Love is in the air at Fanboy Comics! In this magical month of romance and enchantment, the FBC Staff and Contributors decided to stop and smell the roses. In the days leading up to Valentine’s Day, a few members of the Fanboy Comics crew will be sharing their personal love letters to the areas of geekdom they adore the most.
Dear Star Wars: The Force Awakens,
How can I ever possibly express my passionate, undying love for you in mere words? As many before me have said, quite genuinely, to their true loves, I could have never imagined something as beautiful and fulfilling as you before you came into my life. Furthermore, every time I see you, I fall further and further in love with the wondrous, awe-inspiring, and emotional satisfying movie that you are. You’re graceful, thrilling, thoughtful, classically-influenced, and cutting edge all at the same time. Simply put, you’re one hell of a Star Wars film, baby.
SPOILER WARNING for Star Wars Episode VII: The Force Awakens
What can I say, Star Wars: The Force Awakens? You’re a knockout in every department. Still, that said, there will always be one specific thing I truly love you for. One special quality that was the straw the broke the bantha’s back and sent me head over heels for you.
It’s the perfect way you killed Han Solo.
Now, make no mistake. I have no vendetta against Han. I didn’t truly want Han to die. I didn’t enjoy this moment in the traditional sense of the word (I guess this letter might be coming from a certain point of view.), but this was a moment that Star Wars fans knew was coming, something we knew had to happen eventually. Star Wars is a story of generations, and the torch must be passed to the new guard. No one lives forever. Even Jedi. Even heroes. Even Han Solo, Captain of the Millennium Falcon.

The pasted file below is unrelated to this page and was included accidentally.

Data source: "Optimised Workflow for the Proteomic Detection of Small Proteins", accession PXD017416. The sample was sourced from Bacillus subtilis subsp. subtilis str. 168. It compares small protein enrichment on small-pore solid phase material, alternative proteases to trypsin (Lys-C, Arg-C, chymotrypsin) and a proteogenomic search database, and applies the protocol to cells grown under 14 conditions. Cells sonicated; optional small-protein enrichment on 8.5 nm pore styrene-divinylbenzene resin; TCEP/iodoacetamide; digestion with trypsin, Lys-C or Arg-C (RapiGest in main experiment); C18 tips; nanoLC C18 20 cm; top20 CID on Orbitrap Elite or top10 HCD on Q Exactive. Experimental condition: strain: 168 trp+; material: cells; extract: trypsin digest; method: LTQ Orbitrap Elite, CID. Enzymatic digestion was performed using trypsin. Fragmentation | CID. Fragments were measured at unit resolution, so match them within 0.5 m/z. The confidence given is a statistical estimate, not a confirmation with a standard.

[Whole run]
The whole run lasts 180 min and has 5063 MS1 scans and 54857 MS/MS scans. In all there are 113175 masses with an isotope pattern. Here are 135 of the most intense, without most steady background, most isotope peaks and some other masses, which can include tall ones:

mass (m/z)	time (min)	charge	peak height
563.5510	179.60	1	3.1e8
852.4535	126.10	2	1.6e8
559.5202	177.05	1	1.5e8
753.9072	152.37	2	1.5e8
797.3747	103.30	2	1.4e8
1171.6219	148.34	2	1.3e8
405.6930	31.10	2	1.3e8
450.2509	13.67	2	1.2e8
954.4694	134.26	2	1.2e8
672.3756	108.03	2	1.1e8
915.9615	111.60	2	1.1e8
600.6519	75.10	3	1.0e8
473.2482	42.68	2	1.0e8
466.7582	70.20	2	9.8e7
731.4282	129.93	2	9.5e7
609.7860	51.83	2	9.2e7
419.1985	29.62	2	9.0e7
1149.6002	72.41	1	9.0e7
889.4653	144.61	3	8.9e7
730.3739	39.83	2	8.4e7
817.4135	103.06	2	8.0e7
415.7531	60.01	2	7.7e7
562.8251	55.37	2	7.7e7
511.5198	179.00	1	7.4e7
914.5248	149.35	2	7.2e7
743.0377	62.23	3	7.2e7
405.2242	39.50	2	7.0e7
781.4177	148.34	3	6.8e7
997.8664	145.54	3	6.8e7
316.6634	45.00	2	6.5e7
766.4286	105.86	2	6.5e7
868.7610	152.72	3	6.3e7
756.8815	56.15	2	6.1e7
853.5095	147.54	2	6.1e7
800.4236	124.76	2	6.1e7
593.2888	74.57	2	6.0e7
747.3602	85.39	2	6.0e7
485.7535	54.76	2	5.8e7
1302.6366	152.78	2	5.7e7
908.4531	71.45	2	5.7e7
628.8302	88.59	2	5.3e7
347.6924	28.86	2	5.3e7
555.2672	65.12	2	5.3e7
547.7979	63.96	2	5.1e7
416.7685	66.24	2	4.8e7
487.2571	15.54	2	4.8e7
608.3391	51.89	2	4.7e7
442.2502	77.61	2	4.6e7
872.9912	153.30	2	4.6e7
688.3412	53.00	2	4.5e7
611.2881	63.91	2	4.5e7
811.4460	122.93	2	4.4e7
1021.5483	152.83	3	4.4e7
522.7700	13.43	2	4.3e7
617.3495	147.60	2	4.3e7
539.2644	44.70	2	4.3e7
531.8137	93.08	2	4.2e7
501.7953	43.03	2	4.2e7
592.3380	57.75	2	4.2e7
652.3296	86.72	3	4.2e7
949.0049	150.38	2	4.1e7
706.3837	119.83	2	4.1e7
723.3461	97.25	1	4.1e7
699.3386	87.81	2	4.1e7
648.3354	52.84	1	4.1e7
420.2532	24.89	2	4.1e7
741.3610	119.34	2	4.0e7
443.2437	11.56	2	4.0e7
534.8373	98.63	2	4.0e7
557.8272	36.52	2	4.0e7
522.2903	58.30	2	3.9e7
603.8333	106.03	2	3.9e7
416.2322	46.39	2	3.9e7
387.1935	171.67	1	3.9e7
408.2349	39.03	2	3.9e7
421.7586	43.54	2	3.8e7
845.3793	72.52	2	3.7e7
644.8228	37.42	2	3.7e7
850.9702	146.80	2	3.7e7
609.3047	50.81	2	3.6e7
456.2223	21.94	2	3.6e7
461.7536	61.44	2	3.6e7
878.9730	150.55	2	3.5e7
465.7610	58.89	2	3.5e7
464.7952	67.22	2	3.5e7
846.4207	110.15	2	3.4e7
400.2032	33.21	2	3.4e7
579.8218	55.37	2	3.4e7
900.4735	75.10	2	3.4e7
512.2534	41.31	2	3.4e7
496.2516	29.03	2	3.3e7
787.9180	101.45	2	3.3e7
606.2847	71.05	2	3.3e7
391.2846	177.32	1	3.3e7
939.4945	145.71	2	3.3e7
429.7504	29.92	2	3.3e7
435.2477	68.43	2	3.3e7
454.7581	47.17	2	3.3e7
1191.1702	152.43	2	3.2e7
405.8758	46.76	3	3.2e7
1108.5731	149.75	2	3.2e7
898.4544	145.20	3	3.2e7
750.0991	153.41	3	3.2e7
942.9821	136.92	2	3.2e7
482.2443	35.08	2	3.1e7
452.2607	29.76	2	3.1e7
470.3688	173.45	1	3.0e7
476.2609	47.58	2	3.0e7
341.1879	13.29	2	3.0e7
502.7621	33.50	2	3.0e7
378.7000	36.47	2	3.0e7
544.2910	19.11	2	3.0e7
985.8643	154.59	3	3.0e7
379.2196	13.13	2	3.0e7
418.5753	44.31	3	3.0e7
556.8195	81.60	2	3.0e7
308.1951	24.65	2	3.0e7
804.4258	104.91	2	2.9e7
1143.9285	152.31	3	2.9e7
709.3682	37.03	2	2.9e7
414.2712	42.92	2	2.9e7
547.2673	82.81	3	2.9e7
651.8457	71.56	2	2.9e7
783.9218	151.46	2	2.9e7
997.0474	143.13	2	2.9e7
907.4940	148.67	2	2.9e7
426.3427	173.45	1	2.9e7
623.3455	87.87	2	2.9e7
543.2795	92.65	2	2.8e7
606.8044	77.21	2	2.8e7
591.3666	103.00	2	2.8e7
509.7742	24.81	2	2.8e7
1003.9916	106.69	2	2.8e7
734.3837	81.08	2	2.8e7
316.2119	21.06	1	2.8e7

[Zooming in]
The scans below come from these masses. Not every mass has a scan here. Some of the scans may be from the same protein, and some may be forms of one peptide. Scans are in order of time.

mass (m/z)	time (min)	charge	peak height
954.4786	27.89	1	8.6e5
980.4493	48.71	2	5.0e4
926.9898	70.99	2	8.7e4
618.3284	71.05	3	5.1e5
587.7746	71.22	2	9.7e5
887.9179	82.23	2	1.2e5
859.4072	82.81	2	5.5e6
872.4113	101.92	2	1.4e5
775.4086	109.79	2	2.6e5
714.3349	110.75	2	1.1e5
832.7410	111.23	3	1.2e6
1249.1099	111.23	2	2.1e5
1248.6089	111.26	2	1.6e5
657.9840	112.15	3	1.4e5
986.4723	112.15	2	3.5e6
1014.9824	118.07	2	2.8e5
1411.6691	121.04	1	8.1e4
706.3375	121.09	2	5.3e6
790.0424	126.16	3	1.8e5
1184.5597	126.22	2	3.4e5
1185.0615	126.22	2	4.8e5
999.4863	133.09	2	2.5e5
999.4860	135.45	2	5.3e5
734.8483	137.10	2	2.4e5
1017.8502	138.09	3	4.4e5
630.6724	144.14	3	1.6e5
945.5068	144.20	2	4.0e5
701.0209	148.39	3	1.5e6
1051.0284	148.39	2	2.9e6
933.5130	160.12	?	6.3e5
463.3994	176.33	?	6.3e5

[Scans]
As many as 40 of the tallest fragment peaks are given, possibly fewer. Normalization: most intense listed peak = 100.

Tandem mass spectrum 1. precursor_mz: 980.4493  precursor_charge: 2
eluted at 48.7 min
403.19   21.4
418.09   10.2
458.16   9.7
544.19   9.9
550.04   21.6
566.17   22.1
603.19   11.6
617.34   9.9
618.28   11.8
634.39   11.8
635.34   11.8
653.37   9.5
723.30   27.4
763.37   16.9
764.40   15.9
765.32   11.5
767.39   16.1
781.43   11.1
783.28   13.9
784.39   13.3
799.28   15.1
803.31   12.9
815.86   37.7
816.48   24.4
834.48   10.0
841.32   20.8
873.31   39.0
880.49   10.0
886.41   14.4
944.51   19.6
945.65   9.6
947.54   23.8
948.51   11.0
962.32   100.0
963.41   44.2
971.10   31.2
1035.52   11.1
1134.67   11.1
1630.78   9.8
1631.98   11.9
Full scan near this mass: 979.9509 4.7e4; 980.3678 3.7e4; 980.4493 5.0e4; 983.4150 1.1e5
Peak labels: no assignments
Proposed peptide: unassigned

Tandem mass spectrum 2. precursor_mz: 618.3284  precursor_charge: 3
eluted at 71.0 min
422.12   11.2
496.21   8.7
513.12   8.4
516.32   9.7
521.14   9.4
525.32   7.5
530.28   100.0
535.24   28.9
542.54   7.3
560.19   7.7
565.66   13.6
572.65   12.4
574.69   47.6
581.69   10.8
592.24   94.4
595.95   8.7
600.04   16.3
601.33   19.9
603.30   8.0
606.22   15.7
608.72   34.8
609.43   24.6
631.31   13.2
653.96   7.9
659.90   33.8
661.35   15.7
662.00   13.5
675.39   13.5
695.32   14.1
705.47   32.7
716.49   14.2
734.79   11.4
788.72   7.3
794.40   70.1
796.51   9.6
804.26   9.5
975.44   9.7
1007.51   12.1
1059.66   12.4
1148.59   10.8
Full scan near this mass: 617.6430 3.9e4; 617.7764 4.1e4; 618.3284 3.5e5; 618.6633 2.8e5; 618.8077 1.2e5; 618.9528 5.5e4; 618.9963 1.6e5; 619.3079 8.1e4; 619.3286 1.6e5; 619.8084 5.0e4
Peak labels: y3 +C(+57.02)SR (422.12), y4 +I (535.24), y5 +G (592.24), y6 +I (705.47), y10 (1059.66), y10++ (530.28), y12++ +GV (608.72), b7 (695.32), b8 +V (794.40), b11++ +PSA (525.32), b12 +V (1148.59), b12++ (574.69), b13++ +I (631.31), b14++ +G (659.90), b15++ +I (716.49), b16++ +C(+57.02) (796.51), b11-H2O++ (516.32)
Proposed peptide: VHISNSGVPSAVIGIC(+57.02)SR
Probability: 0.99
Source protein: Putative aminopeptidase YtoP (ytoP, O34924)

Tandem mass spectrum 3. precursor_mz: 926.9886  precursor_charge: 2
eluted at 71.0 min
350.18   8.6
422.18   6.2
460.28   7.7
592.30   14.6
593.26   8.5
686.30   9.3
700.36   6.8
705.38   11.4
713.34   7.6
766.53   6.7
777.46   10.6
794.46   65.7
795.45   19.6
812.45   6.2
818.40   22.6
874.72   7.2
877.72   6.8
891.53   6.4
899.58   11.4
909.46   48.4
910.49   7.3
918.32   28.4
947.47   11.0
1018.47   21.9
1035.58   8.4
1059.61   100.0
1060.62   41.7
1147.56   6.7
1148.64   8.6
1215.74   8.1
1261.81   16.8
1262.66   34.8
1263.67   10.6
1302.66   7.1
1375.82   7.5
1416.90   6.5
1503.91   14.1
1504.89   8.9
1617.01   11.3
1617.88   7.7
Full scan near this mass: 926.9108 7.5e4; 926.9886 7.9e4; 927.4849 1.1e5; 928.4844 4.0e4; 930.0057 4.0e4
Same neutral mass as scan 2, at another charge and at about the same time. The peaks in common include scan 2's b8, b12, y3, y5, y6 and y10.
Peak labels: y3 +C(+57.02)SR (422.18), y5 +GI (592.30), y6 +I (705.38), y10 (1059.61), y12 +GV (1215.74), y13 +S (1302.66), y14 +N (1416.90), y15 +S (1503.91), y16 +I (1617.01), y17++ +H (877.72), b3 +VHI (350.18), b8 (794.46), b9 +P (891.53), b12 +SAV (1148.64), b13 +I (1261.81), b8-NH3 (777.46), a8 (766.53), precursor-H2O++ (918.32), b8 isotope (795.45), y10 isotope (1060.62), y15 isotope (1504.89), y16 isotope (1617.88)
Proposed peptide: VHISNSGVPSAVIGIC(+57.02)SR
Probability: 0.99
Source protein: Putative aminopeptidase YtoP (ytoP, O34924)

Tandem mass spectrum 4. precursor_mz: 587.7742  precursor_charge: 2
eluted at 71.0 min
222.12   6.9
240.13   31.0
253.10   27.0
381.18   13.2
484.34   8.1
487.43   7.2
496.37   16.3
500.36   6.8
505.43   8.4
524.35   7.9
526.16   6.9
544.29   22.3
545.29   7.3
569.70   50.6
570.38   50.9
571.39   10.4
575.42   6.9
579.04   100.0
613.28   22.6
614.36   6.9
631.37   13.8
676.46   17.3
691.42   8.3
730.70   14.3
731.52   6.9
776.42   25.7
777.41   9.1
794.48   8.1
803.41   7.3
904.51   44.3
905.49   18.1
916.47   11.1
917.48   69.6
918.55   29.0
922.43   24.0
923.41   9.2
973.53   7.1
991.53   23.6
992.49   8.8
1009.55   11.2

Thank you for not shying away from this moment and for not attempting to trick the audience that was already all too convinced that this was Han’s final flight. The gauntlet had been thrown down, and instead of attempting to please all parties, instead of attempting to distract us from the issue at hand, you tackled the wampa in the room head on with courage and conviction. This was a moment that could have easily been squandered. As we know far too well, it takes nothing more than a well-placed and over-dramatic “Nooooooooo!” to ruin what should be a defining character moment.
Author Robert J. Peterson (The Odds) once told me that the emotional weight of the scene in Empire Strikes Back where Han is frozen in carbonite hits so specifically hard because it is designed to play out like an execution scene. This information was not lost on me as Han approached Kylo Ren towards the end of The Force Awakens. There was a palpable mass reaction in the darkened theater as the audience sensed the same atmosphere of foreboding and doom that permeated through the carbonation facility on Cloud City during the summer of 1980. We all knew what was coming. We had asked for it. Hell, we had cried out for it. Even Harrison Ford himself. And, you were there to deliver.